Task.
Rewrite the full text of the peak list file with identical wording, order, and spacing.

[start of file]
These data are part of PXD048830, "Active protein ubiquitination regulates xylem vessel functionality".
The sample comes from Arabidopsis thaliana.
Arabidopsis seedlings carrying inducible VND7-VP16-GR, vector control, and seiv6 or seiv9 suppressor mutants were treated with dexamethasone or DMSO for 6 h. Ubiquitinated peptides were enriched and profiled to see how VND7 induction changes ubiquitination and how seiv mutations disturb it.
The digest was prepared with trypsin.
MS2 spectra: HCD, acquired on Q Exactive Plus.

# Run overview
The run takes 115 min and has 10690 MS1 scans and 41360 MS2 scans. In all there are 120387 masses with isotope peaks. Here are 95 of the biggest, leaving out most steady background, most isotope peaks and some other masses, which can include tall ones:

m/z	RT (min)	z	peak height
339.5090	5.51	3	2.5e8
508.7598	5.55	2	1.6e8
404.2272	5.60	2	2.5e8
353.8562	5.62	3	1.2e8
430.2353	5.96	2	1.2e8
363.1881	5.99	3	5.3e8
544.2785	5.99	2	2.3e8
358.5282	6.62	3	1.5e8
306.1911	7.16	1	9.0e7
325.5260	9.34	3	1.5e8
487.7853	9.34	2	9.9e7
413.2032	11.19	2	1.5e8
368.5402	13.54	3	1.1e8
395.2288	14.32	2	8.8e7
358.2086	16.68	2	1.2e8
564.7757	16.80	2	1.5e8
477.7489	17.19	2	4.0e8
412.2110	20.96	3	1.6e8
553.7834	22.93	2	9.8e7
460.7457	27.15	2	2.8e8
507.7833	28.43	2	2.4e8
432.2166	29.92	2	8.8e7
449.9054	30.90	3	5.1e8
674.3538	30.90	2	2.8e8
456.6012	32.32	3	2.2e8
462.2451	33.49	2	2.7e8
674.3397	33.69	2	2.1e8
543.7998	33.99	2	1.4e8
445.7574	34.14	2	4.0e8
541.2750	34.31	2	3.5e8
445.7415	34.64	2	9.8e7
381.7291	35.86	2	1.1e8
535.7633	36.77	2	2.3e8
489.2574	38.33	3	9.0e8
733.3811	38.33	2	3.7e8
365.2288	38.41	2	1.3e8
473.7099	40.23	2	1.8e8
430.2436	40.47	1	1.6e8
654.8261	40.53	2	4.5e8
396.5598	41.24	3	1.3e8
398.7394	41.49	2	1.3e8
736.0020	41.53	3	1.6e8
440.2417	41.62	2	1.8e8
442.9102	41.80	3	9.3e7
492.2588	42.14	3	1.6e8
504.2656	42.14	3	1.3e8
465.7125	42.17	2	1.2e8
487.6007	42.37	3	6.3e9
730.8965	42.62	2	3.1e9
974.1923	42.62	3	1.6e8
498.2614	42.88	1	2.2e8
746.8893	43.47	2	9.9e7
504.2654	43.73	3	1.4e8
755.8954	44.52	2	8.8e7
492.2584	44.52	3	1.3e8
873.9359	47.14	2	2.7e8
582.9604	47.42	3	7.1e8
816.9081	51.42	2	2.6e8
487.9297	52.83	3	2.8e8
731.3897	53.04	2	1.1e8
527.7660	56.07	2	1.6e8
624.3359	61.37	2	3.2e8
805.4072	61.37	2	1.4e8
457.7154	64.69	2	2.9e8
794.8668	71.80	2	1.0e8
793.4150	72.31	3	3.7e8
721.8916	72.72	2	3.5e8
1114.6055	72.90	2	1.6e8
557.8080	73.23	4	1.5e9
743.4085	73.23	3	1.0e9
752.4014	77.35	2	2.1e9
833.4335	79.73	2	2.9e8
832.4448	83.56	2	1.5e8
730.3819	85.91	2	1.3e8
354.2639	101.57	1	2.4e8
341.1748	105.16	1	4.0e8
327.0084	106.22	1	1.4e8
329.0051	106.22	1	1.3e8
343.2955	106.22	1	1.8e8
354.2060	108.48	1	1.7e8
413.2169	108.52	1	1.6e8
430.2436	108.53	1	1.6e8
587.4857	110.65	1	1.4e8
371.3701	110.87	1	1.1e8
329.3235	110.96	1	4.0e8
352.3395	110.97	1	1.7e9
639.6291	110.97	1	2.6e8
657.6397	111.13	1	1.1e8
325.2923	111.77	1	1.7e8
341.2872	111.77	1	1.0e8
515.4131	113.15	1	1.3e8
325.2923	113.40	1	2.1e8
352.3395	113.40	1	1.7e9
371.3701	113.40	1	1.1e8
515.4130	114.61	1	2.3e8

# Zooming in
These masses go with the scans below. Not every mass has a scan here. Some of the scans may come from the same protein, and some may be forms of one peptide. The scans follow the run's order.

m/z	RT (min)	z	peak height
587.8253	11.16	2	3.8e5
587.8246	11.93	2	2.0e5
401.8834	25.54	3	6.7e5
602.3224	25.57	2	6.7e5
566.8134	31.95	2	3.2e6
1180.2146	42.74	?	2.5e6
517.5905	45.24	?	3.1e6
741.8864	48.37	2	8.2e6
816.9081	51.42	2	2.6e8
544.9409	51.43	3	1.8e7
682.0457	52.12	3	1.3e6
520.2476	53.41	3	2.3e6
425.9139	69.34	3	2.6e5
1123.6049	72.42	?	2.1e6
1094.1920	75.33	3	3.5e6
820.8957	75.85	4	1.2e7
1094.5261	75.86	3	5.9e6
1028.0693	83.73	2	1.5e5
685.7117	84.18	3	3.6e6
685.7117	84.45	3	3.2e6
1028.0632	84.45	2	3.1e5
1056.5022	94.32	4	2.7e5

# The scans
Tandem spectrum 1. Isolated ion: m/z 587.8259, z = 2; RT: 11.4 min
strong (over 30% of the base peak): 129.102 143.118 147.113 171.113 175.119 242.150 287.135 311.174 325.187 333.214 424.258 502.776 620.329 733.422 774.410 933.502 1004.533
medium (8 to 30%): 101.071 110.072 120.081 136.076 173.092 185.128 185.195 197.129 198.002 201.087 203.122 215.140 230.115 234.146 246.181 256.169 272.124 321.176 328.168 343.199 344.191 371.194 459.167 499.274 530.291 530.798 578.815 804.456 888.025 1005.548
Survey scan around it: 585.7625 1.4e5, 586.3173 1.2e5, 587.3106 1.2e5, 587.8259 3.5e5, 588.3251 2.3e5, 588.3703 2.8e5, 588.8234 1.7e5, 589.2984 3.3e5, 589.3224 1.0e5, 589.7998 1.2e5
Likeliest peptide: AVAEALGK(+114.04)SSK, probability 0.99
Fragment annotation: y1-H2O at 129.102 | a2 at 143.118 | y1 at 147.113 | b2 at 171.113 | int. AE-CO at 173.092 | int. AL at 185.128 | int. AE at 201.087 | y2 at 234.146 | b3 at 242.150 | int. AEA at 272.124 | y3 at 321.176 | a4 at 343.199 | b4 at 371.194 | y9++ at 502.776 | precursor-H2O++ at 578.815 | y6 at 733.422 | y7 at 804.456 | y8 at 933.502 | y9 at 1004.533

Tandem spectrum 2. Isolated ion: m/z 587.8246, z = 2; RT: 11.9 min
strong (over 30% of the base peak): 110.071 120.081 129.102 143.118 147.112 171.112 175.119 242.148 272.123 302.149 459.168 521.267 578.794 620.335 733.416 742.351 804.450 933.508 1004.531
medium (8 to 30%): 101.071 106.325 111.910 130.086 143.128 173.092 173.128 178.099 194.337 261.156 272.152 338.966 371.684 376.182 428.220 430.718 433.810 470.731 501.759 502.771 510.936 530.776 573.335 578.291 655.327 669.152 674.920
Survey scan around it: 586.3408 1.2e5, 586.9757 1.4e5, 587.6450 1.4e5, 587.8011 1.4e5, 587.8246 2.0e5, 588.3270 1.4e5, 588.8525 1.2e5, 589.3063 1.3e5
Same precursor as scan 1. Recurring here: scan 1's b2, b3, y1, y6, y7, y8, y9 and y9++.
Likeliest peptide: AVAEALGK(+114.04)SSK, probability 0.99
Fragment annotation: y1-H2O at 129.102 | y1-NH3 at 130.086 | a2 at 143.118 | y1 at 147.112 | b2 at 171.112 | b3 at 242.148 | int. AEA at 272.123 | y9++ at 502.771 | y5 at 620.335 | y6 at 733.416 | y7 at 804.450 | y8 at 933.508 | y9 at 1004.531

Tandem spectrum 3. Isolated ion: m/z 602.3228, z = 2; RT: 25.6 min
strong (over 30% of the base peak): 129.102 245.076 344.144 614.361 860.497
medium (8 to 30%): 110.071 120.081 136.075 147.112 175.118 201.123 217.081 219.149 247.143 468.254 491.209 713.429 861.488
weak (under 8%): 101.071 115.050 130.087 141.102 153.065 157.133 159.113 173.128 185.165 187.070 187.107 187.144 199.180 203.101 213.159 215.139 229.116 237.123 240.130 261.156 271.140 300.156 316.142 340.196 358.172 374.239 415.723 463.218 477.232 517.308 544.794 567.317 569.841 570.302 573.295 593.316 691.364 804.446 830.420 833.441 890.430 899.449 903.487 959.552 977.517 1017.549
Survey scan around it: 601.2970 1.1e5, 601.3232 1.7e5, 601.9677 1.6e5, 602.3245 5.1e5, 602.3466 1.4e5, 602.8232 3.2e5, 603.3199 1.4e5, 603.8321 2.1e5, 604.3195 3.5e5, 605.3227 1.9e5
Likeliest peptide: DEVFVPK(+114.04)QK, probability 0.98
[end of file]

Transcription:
These data are part of PXD048830, "Active protein ubiquitination regulates xylem vessel functionality".
The sample comes from Arabidopsis thaliana.
Arabidopsis seedlings carrying inducible VND7-VP16-GR, vector control, and seiv6 or seiv9 suppressor mutants were treated with dexamethasone or DMSO for 6 h. Ubiquitinated peptides were enriched and profiled to see how VND7 induction changes ubiquitination and how seiv mutations disturb it.
The digest was prepared with trypsin.
MS2 spectra: HCD, acquired on Q Exactive Plus.

# Run overview
The run takes 115 min and has 10690 MS1 scans and 41360 MS2 scans. In all there are 120387 masses with isotope peaks. Here are 95 of the biggest, leaving out most steady background, most isotope peaks and some other masses, which can include tall ones:

m/z	RT (min)	z	peak height
339.5090	5.51	3	2.5e8
508.7598	5.55	2	1.6e8
404.2272	5.60	2	2.5e8
353.8562	5.62	3	1.2e8
430.2353	5.96	2	1.2e8
363.1881	5.99	3	5.3e8
544.2785	5.99	2	2.3e8
358.5282	6.62	3	1.5e8
306.1911	7.16	1	9.0e7
325.5260	9.34	3	1.5e8
487.7853	9.34	2	9.9e7
413.2032	11.19	2	1.5e8
368.5402	13.54	3	1.1e8
395.2288	14.32	2	8.8e7
358.2086	16.68	2	1.2e8
564.7757	16.80	2	1.5e8
477.7489	17.19	2	4.0e8
412.2110	20.96	3	1.6e8
553.7834	22.93	2	9.8e7
460.7457	27.15	2	2.8e8
507.7833	28.43	2	2.4e8
432.2166	29.92	2	8.8e7
449.9054	30.90	3	5.1e8
674.3538	30.90	2	2.8e8
456.6012	32.32	3	2.2e8
462.2451	33.49	2	2.7e8
674.3397	33.69	2	2.1e8
543.7998	33.99	2	1.4e8
445.7574	34.14	2	4.0e8
541.2750	34.31	2	3.5e8
445.7415	34.64	2	9.8e7
381.7291	35.86	2	1.1e8
535.7633	36.77	2	2.3e8
489.2574	38.33	3	9.0e8
733.3811	38.33	2	3.7e8
365.2288	38.41	2	1.3e8
473.7099	40.23	2	1.8e8
430.2436	40.47	1	1.6e8
654.8261	40.53	2	4.5e8
396.5598	41.24	3	1.3e8
398.7394	41.49	2	1.3e8
736.0020	41.53	3	1.6e8
440.2417	41.62	2	1.8e8
442.9102	41.80	3	9.3e7
492.2588	42.14	3	1.6e8
504.2656	42.14	3	1.3e8
465.7125	42.17	2	1.2e8
487.6007	42.37	3	6.3e9
730.8965	42.62	2	3.1e9
974.1923	42.62	3	1.6e8
498.2614	42.88	1	2.2e8
746.8893	43.47	2	9.9e7
504.2654	43.73	3	1.4e8
755.8954	44.52	2	8.8e7
492.2584	44.52	3	1.3e8
873.9359	47.14	2	2.7e8
582.9604	47.42	3	7.1e8
816.9081	51.42	2	2.6e8
487.9297	52.83	3	2.8e8
731.3897	53.04	2	1.1e8
527.7660	56.07	2	1.6e8
624.3359	61.37	2	3.2e8
805.4072	61.37	2	1.4e8
457.7154	64.69	2	2.9e8
794.8668	71.80	2	1.0e8
793.4150	72.31	3	3.7e8
721.8916	72.72	2	3.5e8
1114.6055	72.90	2	1.6e8
557.8080	73.23	4	1.5e9
743.4085	73.23	3	1.0e9
752.4014	77.35	2	2.1e9
833.4335	79.73	2	2.9e8
832.4448	83.56	2	1.5e8
730.3819	85.91	2	1.3e8
354.2639	101.57	1	2.4e8
341.1748	105.16	1	4.0e8
327.0084	106.22	1	1.4e8
329.0051	106.22	1	1.3e8
343.2955	106.22	1	1.8e8
354.2060	108.48	1	1.7e8
413.2169	108.52	1	1.6e8
430.2436	108.53	1	1.6e8
587.4857	110.65	1	1.4e8
371.3701	110.87	1	1.1e8
329.3235	110.96	1	4.0e8
352.3395	110.97	1	1.7e9
639.6291	110.97	1	2.6e8
657.6397	111.13	1	1.1e8
325.2923	111.77	1	1.7e8
341.2872	111.77	1	1.0e8
515.4131	113.15	1	1.3e8
325.2923	113.40	1	2.1e8
352.3395	113.40	1	1.7e9
371.3701	113.40	1	1.1e8
515.4130	114.61	1	2.3e8

# Zooming in
These masses go with the scans below. Not every mass has a scan here. Some of the scans may come from the same protein, and some may be forms of one peptide. The scans follow the run's order.

m/z	RT (min)	z	peak height
587.8253	11.16	2	3.8e5
587.8246	11.93	2	2.0e5
401.8834	25.54	3	6.7e5
602.3224	25.57	2	6.7e5
566.8134	31.95	2	3.2e6
1180.2146	42.74	?	2.5e6
517.5905	45.24	?	3.1e6
741.8864	48.37	2	8.2e6
816.9081	51.42	2	2.6e8
544.9409	51.43	3	1.8e7
682.0457	52.12	3	1.3e6
520.2476	53.41	3	2.3e6
425.9139	69.34	3	2.6e5
1123.6049	72.42	?	2.1e6
1094.1920	75.33	3	3.5e6
820.8957	75.85	4	1.2e7
1094.5261	75.86	3	5.9e6
1028.0693	83.73	2	1.5e5
685.7117	84.18	3	3.6e6
685.7117	84.45	3	3.2e6
1028.0632	84.45	2	3.1e5
1056.5022	94.32	4	2.7e5

# The scans
Tandem spectrum 1. Isolated ion: m/z 587.8259, z = 2; RT: 11.4 min
strong (over 30% of the base peak): 129.102 143.118 147.113 171.113 175.119 242.150 287.135 311.174 325.187 333.214 424.258 502.776 620.329 733.422 774.410 933.502 1004.533
medium (8 to 30%): 101.071 110.072 120.081 136.076 173.092 185.128 185.195 197.129 198.002 201.087 203.122 215.140 230.115 234.146 246.181 256.169 272.124 321.176 328.168 343.199 344.191 371.194 459.167 499.274 530.291 530.798 578.815 804.456 888.025 1005.548
Survey scan around it: 585.7625 1.4e5, 586.3173 1.2e5, 587.3106 1.2e5, 587.8259 3.5e5, 588.3251 2.3e5, 588.3703 2.8e5, 588.8234 1.7e5, 589.2984 3.3e5, 589.3224 1.0e5, 589.7998 1.2e5
Likeliest peptide: AVAEALGK(+114.04)SSK, probability 0.99
Fragment annotation: y1-H2O at 129.102 | a2 at 143.118 | y1 at 147.113 | b2 at 171.113 | int. AE-CO at 173.092 | int. AL at 185.128 | int. AE at 201.087 | y2 at 234.146 | b3 at 242.150 | int. AEA at 272.124 | y3 at 321.176 | a4 at 343.199 | b4 at 371.194 | y9++ at 502.776 | precursor-H2O++ at 578.815 | y6 at 733.422 | y7 at 804.456 | y8 at 933.502 | y9 at 1004.533

Tandem spectrum 2. Isolated ion: m/z 587.8246, z = 2; RT: 11.9 min
strong (over 30% of the base peak): 110.071 120.081 129.102 143.118 147.112 171.112 175.119 242.148 272.123 302.149 459.168 521.267 578.794 620.335 733.416 742.351 804.450 933.508 1004.531
medium (8 to 30%): 101.071 106.325 111.910 130.086 143.128 173.092 173.128 178.099 194.337 261.156 272.152 338.966 371.684 376.182 428.220 430.718 433.810 470.731 501.759 502.771 510.936 530.776 573.335 578.291 655.327 669.152 674.920
Survey scan around it: 586.3408 1.2e5, 586.9757 1.4e5, 587.6450 1.4e5, 587.8011 1.4e5, 587.8246 2.0e5, 588.3270 1.4e5, 588.8525 1.2e5, 589.3063 1.3e5
Same precursor as scan 1. Recurring here: scan 1's b2, b3, y1, y6, y7, y8, y9 and y9++.
Likeliest peptide: AVAEALGK(+114.04)SSK, probability 0.99
Fragment annotation: y1-H2O at 129.102 | y1-NH3 at 130.086 | a2 at 143.118 | y1 at 147.112 | b2 at 171.112 | b3 at 242.148 | int. AEA at 272.123 | y9++ at 502.771 | y5 at 620.335 | y6 at 733.416 | y7 at 804.450 | y8 at 933.508 | y9 at 1004.531

Tandem spectrum 3. Isolated ion: m/z 602.3228, z = 2; RT: 25.6 min
strong (over 30% of the base peak): 129.102 245.076 344.144 614.361 860.497
medium (8 to 30%): 110.071 120.081 136.075 147.112 175.118 201.123 217.081 219.149 247.143 468.254 491.209 713.429 861.488
weak (under 8%): 101.071 115.050 130.087 141.102 153.065 157.133 159.113 173.128 185.165 187.070 187.107 187.144 199.180 203.101 213.159 215.139 229.116 237.123 240.130 261.156 271.140 300.156 316.142 340.196 358.172 374.239 415.723 463.218 477.232 517.308 544.794 567.317 569.841 570.302 573.295 593.316 691.364 804.446 830.420 833.441 890.430 899.449 903.487 959.552 977.517 1017.549
Survey scan around it: 601.2970 1.1e5, 601.3232 1.7e5, 601.9677 1.6e5, 602.3245 5.1e5, 602.3466 1.4e5, 602.8232 3.2e5, 603.3199 1.4e5, 603.8321 2.1e5, 604.3195 3.5e5, 605.3227 1.9e5
Likeliest peptide: DEVFVPK(+114.04)QK, probability 0.98